PIDP 3100 Assignment 2.3.2: Trends

Standard

“What are some trends in your field?  How are you preparing to address these trends?”

My current field is working as a teacher and counsellor with the developmentally disabled.  I work with people diagnosed with Autism Spectrum Disorder (ASD), Asperger’s Syndrome,  Fetal Alcohol Syndrome Disorder (FASD), Down’s Syndrome, and many more conditions that are less well-known.  I collaborate with social workers and/or other care-givers to set tangible and uniquely-tailored goals for each client to be worked on within the community.  Goals range from social skills to behavior management to life skills to communication skills and beyond.  These broad goals become more finely-tuned from general life skills, for example, to specific categories such as hygiene or traffic safety.

Oftentimes, clients will have multiple diagnoses, combining the likes of Attention Deficit Hyperactive Disorder (ADHD) or Tourettes Syndrome, for example, or mental health issues like Obsessive Compulsive Disorder (OCD) or Bipolar Disorder with any of the aforementioned conditions.  This has become progressively more commonplace over the past decade.  Also, the amount of ASD and Asperger’s diagnoses in particular have increased exponentially within the same timeframe.

As an educator of sorts with these individuals stricken with multiple diagnoses, the first and foremost step in preparing to address this trend is to become further educated on these disorders myself.  If, for example, I am preparing to meet a new client with Treacher Collins Syndrome or Floating-Harbor Syndrome (yes, that exists) in addition to ASD or FASD, I had better read up on it and learn what to expect.  That, or run the risk of being significantly unprepared.

Furthermore, the trend of increased ASD and Asperger’s diagnoses being bestowed is not something I can address as a sole individual.  The Canadian government grants $26,000 available per year to families of children under six years of age diagnosed with ASD for services, and $6,000 for those aged six and over.  This applies for adults, as well.  Currently, Asperger’s Syndrome remains officially placed on the Autism Spectrum in Canada, deemed as a sort of “high-functioning Autism” and therefore also qualifying for equal funding.  In the coming year, however, when the fifth volume of the Diagnostic Statistical Manual (DSM-5) becomes available in Canada, the funding for Asperger’s will likely become obsolete given that the DSM-5 no longer categorizes Asperger’s with ASD.  (After over a decade since the DSM-4, the updated manual was released in the United States of America in May, 2013 [DSM-5 Development, 2013].)  This is one way the Canadian government is addressing this trend of increased diagnoses.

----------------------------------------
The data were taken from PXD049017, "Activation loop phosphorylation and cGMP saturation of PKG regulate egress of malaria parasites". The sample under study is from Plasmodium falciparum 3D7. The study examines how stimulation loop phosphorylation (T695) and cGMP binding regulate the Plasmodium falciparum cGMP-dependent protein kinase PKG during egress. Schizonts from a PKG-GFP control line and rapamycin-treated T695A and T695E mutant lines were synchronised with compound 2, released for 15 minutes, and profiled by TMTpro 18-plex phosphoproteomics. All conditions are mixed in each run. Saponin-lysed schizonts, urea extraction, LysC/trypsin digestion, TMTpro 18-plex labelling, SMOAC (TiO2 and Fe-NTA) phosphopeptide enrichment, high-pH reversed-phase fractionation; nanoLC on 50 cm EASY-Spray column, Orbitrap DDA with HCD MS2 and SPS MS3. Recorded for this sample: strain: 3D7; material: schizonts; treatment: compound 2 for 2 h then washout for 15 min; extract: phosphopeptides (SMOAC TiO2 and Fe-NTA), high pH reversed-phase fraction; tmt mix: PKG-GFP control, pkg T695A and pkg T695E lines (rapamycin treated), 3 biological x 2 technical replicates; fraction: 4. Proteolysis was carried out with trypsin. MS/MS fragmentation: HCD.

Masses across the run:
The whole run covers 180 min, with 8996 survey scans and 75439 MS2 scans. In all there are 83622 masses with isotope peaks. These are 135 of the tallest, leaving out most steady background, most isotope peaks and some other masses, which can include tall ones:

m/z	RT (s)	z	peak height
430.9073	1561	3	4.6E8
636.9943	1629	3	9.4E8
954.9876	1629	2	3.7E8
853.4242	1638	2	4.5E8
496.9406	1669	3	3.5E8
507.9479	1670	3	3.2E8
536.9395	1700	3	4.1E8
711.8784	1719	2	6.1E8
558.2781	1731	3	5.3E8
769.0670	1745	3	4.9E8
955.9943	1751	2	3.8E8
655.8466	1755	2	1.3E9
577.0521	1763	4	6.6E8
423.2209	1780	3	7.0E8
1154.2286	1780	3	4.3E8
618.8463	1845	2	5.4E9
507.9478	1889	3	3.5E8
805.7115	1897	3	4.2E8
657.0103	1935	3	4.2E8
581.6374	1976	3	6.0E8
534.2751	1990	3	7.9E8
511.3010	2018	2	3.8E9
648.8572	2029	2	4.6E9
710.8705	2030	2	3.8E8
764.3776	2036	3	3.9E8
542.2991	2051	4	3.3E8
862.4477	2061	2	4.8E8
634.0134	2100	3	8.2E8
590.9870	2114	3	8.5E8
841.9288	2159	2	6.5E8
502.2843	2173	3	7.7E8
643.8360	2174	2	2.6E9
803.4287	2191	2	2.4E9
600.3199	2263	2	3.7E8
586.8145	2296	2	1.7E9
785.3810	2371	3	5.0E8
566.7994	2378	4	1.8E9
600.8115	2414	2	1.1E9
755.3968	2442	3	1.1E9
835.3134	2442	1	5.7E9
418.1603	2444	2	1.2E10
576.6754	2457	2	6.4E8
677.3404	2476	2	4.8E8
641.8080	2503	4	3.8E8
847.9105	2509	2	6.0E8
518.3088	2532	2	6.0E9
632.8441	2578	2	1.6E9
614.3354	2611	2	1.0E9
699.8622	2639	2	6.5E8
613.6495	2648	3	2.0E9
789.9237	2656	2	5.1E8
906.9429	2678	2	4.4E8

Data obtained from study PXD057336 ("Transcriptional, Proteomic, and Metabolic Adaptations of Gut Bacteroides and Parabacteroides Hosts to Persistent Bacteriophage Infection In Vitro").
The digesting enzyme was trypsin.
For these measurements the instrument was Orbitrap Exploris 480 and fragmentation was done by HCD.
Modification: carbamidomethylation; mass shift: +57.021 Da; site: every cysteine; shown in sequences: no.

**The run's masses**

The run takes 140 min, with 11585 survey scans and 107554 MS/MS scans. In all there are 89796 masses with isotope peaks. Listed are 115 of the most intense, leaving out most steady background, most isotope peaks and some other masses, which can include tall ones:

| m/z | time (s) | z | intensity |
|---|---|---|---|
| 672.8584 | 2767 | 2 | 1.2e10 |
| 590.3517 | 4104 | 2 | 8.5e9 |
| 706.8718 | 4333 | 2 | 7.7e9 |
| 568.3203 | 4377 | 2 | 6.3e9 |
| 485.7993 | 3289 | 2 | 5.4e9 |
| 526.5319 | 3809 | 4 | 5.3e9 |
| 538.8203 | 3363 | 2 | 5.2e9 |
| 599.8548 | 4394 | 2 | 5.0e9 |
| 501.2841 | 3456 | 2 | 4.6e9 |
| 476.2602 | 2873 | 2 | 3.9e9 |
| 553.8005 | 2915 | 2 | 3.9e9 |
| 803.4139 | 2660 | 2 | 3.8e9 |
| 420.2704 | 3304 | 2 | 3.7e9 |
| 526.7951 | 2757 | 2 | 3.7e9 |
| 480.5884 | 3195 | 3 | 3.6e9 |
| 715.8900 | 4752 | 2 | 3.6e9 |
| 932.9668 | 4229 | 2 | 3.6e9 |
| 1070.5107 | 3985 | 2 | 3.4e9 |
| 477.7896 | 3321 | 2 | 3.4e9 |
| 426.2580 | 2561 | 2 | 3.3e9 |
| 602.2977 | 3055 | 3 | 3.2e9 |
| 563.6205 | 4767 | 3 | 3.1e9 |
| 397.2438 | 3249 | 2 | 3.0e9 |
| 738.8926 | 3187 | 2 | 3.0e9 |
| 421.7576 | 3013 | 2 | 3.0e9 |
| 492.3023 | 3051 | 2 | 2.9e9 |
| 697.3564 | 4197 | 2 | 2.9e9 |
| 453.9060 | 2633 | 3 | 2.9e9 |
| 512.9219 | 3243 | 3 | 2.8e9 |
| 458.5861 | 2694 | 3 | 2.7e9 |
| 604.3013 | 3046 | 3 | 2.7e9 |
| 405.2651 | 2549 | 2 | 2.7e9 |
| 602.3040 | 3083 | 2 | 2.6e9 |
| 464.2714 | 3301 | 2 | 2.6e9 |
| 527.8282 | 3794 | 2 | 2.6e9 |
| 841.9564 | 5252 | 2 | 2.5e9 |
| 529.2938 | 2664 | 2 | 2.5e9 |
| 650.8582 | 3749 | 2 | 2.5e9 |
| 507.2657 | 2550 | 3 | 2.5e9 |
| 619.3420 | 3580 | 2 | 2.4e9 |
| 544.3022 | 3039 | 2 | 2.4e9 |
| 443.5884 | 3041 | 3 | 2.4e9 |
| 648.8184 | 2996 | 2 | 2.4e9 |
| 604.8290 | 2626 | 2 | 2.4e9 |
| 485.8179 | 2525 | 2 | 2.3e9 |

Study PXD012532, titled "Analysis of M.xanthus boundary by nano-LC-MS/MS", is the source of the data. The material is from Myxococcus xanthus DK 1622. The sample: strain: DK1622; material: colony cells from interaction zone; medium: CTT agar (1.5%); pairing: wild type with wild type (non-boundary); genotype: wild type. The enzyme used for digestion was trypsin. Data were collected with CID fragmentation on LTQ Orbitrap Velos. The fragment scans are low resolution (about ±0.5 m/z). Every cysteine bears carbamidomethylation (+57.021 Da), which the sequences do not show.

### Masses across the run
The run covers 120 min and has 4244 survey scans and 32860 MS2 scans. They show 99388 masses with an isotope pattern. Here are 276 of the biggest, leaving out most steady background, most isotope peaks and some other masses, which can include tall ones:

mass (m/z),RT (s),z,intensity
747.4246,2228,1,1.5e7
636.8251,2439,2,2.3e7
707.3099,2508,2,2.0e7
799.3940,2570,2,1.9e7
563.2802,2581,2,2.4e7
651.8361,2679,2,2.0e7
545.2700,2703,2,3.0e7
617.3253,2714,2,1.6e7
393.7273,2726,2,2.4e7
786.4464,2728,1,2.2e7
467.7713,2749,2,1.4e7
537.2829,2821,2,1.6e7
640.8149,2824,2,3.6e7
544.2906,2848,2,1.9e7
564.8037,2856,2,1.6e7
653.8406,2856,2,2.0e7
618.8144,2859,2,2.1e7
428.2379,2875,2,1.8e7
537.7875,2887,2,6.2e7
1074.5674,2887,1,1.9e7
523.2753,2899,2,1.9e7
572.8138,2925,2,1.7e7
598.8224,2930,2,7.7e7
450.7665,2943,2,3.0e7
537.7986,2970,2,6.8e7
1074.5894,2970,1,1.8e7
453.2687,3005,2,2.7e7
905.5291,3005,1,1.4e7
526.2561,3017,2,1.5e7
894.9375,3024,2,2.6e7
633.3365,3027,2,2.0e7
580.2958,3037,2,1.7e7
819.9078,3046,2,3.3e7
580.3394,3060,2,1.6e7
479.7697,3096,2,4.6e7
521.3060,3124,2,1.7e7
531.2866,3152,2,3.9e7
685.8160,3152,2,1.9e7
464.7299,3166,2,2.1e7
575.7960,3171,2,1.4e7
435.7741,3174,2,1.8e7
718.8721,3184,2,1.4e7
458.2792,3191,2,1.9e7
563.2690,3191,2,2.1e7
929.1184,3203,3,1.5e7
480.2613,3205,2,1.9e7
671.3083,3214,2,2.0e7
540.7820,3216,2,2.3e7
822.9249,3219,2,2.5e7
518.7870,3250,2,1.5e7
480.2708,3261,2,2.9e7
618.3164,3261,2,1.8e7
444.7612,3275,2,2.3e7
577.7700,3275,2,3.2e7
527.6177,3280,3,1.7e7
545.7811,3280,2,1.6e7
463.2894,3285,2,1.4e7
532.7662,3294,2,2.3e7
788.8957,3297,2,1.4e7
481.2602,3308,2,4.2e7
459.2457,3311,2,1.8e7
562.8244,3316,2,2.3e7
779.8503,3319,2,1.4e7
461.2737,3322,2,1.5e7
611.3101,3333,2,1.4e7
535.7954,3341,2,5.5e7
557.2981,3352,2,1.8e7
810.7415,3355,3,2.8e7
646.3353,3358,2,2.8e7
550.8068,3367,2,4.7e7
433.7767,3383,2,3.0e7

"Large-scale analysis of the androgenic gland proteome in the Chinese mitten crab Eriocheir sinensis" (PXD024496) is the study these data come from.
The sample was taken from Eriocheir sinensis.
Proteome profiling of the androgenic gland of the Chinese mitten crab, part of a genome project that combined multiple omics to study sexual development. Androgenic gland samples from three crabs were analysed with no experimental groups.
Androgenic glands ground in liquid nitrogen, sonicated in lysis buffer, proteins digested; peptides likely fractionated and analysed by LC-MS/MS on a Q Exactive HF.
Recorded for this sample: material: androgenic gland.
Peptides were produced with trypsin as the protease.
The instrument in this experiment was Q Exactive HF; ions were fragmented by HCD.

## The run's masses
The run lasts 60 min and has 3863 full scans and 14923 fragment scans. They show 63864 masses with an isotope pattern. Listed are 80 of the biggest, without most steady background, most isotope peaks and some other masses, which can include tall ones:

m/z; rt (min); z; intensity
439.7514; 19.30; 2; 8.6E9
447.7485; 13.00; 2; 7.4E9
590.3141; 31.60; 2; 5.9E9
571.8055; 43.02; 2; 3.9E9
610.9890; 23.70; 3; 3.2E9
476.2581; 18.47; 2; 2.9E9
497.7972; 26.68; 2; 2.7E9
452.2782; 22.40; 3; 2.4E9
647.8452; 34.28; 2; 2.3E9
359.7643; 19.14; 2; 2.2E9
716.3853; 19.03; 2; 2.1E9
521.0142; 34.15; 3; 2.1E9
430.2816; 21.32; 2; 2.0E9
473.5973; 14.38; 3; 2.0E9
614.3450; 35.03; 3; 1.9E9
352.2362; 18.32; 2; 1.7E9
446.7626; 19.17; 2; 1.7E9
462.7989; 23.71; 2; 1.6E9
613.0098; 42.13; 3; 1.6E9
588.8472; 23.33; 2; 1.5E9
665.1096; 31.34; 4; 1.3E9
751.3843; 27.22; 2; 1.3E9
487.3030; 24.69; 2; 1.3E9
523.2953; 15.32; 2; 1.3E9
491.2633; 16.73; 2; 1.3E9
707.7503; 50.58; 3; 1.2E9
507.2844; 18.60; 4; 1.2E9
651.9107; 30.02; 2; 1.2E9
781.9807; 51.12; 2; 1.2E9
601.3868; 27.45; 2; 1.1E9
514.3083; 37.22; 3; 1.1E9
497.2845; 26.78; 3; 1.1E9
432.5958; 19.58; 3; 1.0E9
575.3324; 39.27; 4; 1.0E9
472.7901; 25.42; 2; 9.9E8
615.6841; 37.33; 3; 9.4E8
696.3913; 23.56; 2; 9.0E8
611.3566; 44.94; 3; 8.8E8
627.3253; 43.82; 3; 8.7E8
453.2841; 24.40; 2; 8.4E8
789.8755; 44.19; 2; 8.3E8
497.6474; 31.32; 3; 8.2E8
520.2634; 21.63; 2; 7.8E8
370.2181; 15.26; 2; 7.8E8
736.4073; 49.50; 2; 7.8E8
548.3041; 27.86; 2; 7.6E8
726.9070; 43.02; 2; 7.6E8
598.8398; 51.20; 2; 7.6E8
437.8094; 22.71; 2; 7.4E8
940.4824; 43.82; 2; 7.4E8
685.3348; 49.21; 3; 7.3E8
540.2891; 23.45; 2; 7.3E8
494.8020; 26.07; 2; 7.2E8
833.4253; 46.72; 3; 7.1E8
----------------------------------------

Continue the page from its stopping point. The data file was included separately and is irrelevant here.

Moreover, an increase in diagnoses means that more workers are needed to work with the diagnosed individuals.  This is a trending issue that, in my opinion, is not being well-addressed in our country currently; funding cuts are commonplace and program terminations are prevalent.  One way that organizations are dealing with this, however, is shortening contract durations.  One organization I worked for went from one-year contracts with clients to six-month contracts in order to cope with their six-year program waitlist.  While this is far from ideal, it is one way of addressing the current trend in the field.

References:

DSM-5 Development. (2013, November). To the DSM-5 user community. Retrieved from

http://www.dsm5.org/Pages/Default.aspx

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